Optical Flow has been improved for better slow-motion results, so if you’d tried a shot before and it didn’t work, try it again. Keyframed motion is now smoother too, though if you want a full keyframe graph, you’ll still have to use the Motion app itself. Also like Motion, performance on time-related effects has been improved.
As more cameras have come out, the codecs the manufacturers have chosen have multiplied. While you can still convert to ProRes, you can also work natively if your Mac is fast enough, and the codecs you can work with now also includes:
The new-look Library pane, where Smart Collections sit at the top level of each Library.
Smart Collections can now search across Events within a Library. Previously, Smart Collections could only search a single Event at a time, limiting their usefulness in large projects, but Events can now be effectively used as an organizational tool on even the largest jobs. The new Smart Collections folder, at the top level in each Library, also contains new presets, revealing an entire Library’s audio, still images, projects, favorites, and of course whatever other Smart Collections you add yourself.
Importing options are now up-front.
Importing has been streamlined, and now shows the (many) options in a sidebar instead of hiding them until you’ve started the import. Compressor now supports GPU (and dual GPU) rendering when using Send To Compressor, and in fact, Compressor has a few new tricks of its own. Besides hardware-accelerated multi-pass H.264 encoding (a new trick), there’s new support for creating iTunes Store Packages, including a trailer, closed captions and subtitles, options to create a stereo downmix from surround projects, and a few more tweaks too.
All these new features would be for naught if existing issues were ignored. While not everyone will be satisfied with the list of issues addressed, there are several issues which have been fixed. Number one is that audio waveforms are drawn faster, a bugbear for editors of very long timelines especially. Long GOP video like AVCHD can now be skimmed more quickly, and badges on high-speed iPhone footage helps you spot those clips more easily.
Probably one of the neater tricks, especially relevant for long-form editors, is that if you export to an intra-frame format like ProRes, you can start playing your exported file before it’s finished exporting. I look forward to an edit I can finish before it’s imported (previously possible) and then start watching before it’s finished saving.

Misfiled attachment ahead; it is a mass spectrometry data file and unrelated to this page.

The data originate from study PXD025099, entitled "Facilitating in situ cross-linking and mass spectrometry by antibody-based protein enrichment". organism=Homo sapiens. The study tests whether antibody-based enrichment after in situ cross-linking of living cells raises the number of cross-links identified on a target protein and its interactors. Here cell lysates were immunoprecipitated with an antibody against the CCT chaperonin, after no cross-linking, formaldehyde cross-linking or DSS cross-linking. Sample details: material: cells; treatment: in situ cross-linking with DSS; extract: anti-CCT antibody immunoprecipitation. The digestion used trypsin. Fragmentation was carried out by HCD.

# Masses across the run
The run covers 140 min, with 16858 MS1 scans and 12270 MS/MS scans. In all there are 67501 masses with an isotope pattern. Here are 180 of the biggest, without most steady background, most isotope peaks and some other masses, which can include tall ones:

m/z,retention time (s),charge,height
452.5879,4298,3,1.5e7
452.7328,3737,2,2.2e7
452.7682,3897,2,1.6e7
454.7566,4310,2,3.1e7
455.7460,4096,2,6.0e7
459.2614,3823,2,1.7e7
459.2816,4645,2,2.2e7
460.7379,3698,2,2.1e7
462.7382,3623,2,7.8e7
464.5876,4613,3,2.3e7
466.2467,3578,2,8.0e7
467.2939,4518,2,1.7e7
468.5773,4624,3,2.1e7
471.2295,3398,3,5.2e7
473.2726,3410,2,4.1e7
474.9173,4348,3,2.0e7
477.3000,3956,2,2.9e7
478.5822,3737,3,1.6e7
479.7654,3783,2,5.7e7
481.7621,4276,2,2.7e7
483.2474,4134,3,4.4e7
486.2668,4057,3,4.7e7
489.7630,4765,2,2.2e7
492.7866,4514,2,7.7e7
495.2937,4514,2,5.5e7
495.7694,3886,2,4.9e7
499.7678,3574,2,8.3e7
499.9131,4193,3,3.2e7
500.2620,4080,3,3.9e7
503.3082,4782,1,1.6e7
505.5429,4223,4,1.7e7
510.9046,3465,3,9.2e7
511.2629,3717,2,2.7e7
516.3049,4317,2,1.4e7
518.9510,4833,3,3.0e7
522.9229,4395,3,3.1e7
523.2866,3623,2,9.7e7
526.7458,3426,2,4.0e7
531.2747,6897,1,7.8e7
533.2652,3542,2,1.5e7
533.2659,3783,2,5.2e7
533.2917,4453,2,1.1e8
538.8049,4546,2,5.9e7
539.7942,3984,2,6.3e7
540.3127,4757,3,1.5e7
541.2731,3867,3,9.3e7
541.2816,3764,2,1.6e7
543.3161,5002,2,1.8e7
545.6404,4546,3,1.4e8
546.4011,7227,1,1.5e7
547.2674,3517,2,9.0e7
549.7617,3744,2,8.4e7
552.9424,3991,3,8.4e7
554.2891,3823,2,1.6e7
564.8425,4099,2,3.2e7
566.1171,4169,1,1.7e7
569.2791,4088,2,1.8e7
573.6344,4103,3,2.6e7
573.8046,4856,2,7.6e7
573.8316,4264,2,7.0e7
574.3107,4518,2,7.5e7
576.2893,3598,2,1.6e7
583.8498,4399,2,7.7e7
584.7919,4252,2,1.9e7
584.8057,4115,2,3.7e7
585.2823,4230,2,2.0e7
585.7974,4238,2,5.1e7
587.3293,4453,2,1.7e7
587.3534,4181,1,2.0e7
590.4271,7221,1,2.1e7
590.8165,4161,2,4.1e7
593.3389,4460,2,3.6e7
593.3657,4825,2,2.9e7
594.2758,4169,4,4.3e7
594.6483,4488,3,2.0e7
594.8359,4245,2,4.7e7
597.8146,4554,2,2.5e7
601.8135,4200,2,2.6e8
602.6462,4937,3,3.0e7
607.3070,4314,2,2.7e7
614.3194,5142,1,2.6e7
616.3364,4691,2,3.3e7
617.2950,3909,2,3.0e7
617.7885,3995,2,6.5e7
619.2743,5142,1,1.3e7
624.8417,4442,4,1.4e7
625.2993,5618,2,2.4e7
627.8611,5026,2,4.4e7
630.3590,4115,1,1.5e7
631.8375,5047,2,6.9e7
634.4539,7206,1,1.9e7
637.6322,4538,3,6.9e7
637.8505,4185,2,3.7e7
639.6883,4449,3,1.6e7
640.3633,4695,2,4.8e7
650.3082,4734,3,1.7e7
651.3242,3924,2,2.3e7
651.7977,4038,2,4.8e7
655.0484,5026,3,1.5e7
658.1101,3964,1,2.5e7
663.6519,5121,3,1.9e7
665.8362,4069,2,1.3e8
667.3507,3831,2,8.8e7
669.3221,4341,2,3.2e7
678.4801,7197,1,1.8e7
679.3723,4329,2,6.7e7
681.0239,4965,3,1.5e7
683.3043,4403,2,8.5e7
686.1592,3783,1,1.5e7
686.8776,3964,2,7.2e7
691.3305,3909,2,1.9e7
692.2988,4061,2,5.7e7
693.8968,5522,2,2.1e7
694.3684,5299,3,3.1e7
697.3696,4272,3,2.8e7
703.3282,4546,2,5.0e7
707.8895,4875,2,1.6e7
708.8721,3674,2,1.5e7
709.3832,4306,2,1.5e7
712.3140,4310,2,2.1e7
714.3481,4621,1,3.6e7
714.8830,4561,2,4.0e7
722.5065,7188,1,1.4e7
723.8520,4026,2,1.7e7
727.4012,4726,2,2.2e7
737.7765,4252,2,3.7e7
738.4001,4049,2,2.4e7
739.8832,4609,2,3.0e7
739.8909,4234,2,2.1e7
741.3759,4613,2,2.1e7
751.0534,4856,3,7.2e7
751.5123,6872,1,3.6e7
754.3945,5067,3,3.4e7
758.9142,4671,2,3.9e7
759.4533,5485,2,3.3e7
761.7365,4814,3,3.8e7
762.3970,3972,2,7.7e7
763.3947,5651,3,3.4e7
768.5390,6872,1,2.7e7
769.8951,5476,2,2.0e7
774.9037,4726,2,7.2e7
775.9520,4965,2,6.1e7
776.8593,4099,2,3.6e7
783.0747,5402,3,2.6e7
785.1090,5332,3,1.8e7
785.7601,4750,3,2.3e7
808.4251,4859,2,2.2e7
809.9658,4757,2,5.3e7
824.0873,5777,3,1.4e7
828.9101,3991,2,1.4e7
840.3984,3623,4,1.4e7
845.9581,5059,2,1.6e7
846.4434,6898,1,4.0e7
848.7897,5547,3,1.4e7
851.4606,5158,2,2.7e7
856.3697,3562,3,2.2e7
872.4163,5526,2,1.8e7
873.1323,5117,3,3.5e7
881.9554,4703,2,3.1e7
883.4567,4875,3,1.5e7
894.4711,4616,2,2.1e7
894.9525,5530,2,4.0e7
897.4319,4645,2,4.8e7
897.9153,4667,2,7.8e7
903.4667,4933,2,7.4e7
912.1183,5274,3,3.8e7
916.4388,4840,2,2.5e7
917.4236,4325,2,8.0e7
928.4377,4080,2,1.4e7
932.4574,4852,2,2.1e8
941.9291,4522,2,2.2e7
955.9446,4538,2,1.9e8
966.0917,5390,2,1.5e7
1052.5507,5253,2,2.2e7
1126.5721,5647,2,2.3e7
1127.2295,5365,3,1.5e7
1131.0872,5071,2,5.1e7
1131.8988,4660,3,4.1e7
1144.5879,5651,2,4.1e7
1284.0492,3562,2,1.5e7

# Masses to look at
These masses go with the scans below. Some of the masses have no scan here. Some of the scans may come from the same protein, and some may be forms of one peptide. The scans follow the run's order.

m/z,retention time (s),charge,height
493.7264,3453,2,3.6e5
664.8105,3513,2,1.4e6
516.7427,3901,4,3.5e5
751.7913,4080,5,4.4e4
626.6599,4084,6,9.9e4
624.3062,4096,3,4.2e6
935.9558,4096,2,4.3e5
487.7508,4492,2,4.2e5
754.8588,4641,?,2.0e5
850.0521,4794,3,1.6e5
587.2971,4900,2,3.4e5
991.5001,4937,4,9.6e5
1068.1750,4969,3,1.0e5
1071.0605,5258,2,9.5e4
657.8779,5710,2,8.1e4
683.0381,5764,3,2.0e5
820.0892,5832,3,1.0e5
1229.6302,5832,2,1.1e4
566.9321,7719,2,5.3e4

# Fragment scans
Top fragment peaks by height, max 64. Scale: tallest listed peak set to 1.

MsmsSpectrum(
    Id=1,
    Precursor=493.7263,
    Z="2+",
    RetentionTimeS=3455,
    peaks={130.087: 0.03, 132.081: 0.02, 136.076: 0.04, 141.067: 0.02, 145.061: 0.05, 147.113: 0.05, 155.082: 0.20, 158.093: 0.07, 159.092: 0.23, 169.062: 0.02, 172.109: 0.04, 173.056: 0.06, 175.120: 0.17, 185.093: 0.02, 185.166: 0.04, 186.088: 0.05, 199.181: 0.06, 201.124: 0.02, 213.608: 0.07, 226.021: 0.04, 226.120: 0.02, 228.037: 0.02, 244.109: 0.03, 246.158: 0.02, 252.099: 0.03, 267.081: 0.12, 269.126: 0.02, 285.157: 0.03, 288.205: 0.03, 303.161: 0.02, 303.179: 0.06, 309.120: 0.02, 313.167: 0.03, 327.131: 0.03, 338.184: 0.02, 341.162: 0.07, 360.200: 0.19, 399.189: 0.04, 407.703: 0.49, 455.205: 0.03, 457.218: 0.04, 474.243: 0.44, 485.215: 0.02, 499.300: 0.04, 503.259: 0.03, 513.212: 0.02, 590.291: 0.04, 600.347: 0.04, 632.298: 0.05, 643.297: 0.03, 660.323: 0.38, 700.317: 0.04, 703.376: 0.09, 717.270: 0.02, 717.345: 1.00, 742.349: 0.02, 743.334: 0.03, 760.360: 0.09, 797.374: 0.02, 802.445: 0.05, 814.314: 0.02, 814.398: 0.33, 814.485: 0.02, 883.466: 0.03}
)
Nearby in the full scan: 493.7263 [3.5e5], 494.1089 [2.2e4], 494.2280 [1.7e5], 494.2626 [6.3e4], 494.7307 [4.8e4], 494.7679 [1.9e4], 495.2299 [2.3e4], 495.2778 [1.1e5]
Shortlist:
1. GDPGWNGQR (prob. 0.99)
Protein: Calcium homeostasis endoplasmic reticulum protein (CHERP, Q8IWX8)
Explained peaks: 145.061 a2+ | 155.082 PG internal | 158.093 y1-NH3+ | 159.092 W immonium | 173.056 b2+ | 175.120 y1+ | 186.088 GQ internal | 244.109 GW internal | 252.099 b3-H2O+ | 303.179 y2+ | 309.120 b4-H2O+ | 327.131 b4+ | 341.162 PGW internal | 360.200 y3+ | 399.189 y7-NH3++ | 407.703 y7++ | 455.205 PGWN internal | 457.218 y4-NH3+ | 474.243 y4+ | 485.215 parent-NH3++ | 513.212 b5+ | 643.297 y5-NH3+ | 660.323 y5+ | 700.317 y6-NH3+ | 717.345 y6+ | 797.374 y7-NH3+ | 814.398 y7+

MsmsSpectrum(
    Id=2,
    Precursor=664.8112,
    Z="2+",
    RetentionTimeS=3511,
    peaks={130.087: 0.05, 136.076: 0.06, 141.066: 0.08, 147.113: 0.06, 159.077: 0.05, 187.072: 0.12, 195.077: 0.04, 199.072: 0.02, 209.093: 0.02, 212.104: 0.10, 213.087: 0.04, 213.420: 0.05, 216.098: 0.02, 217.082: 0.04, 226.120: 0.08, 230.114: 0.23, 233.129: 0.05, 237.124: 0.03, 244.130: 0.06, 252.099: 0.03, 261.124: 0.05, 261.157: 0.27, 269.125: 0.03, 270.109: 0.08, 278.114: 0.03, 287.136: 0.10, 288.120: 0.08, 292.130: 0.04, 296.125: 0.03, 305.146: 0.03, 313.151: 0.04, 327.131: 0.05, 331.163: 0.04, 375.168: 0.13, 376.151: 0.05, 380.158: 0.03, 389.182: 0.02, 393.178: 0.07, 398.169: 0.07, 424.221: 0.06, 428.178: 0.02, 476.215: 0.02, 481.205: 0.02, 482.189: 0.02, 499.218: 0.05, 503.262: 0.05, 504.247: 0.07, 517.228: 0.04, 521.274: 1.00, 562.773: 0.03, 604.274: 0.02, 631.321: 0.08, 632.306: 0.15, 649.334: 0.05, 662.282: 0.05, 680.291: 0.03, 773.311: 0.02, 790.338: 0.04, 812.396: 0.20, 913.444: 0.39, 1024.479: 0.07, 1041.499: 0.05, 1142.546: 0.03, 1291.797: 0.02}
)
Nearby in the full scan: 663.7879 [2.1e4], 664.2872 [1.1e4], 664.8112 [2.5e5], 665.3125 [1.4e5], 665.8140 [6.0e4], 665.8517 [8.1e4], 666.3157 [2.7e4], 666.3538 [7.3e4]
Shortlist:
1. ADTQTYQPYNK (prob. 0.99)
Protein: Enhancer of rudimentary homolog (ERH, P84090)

It’s taken a while, but editors are taking FCP X more seriously, with Award-winning FCP X-based work like The Other Side and This Girl Can and the feature “Focus” finally changing perceptions. Thankfully, Apple are coming to the table too.
The big deal here is not just the proof that Apple haven’t given up on their professional NLE. It’s not even that they’ve addressed some of the real issues editors have reported. It’s that they chose to launch this update at 9 a.m. on the first day for the world’s biggest video trade show. The mix of new features (consumer users don’t need multiple scopes) and bug fixes (audio waveform performance, for one) should go a long way to reassuring everyone that Apple haven’t given up.
What to do, then? Well, if you’re an FCP X user, back up your old apps, back up your projects, update (for free) once again, and watch for more tips and tricks right here.
Iain Anderson is an editor, animator, designer, developer and Apple Certified Trainer based in Brisbane, Australia. He has taught privately and in tertiary institutions, and has freelanced for Microsoft and the Queensland Government. Comfortable with anything from Quartz Composer to Second Life and Final Cut Pro to Adobe Creative Suite, he has laid out books, booklets, brochures and business cards; retouched magazine covers and product packaging, shot and edited short films and animated for HD broadcast TV, film festivals and for the web.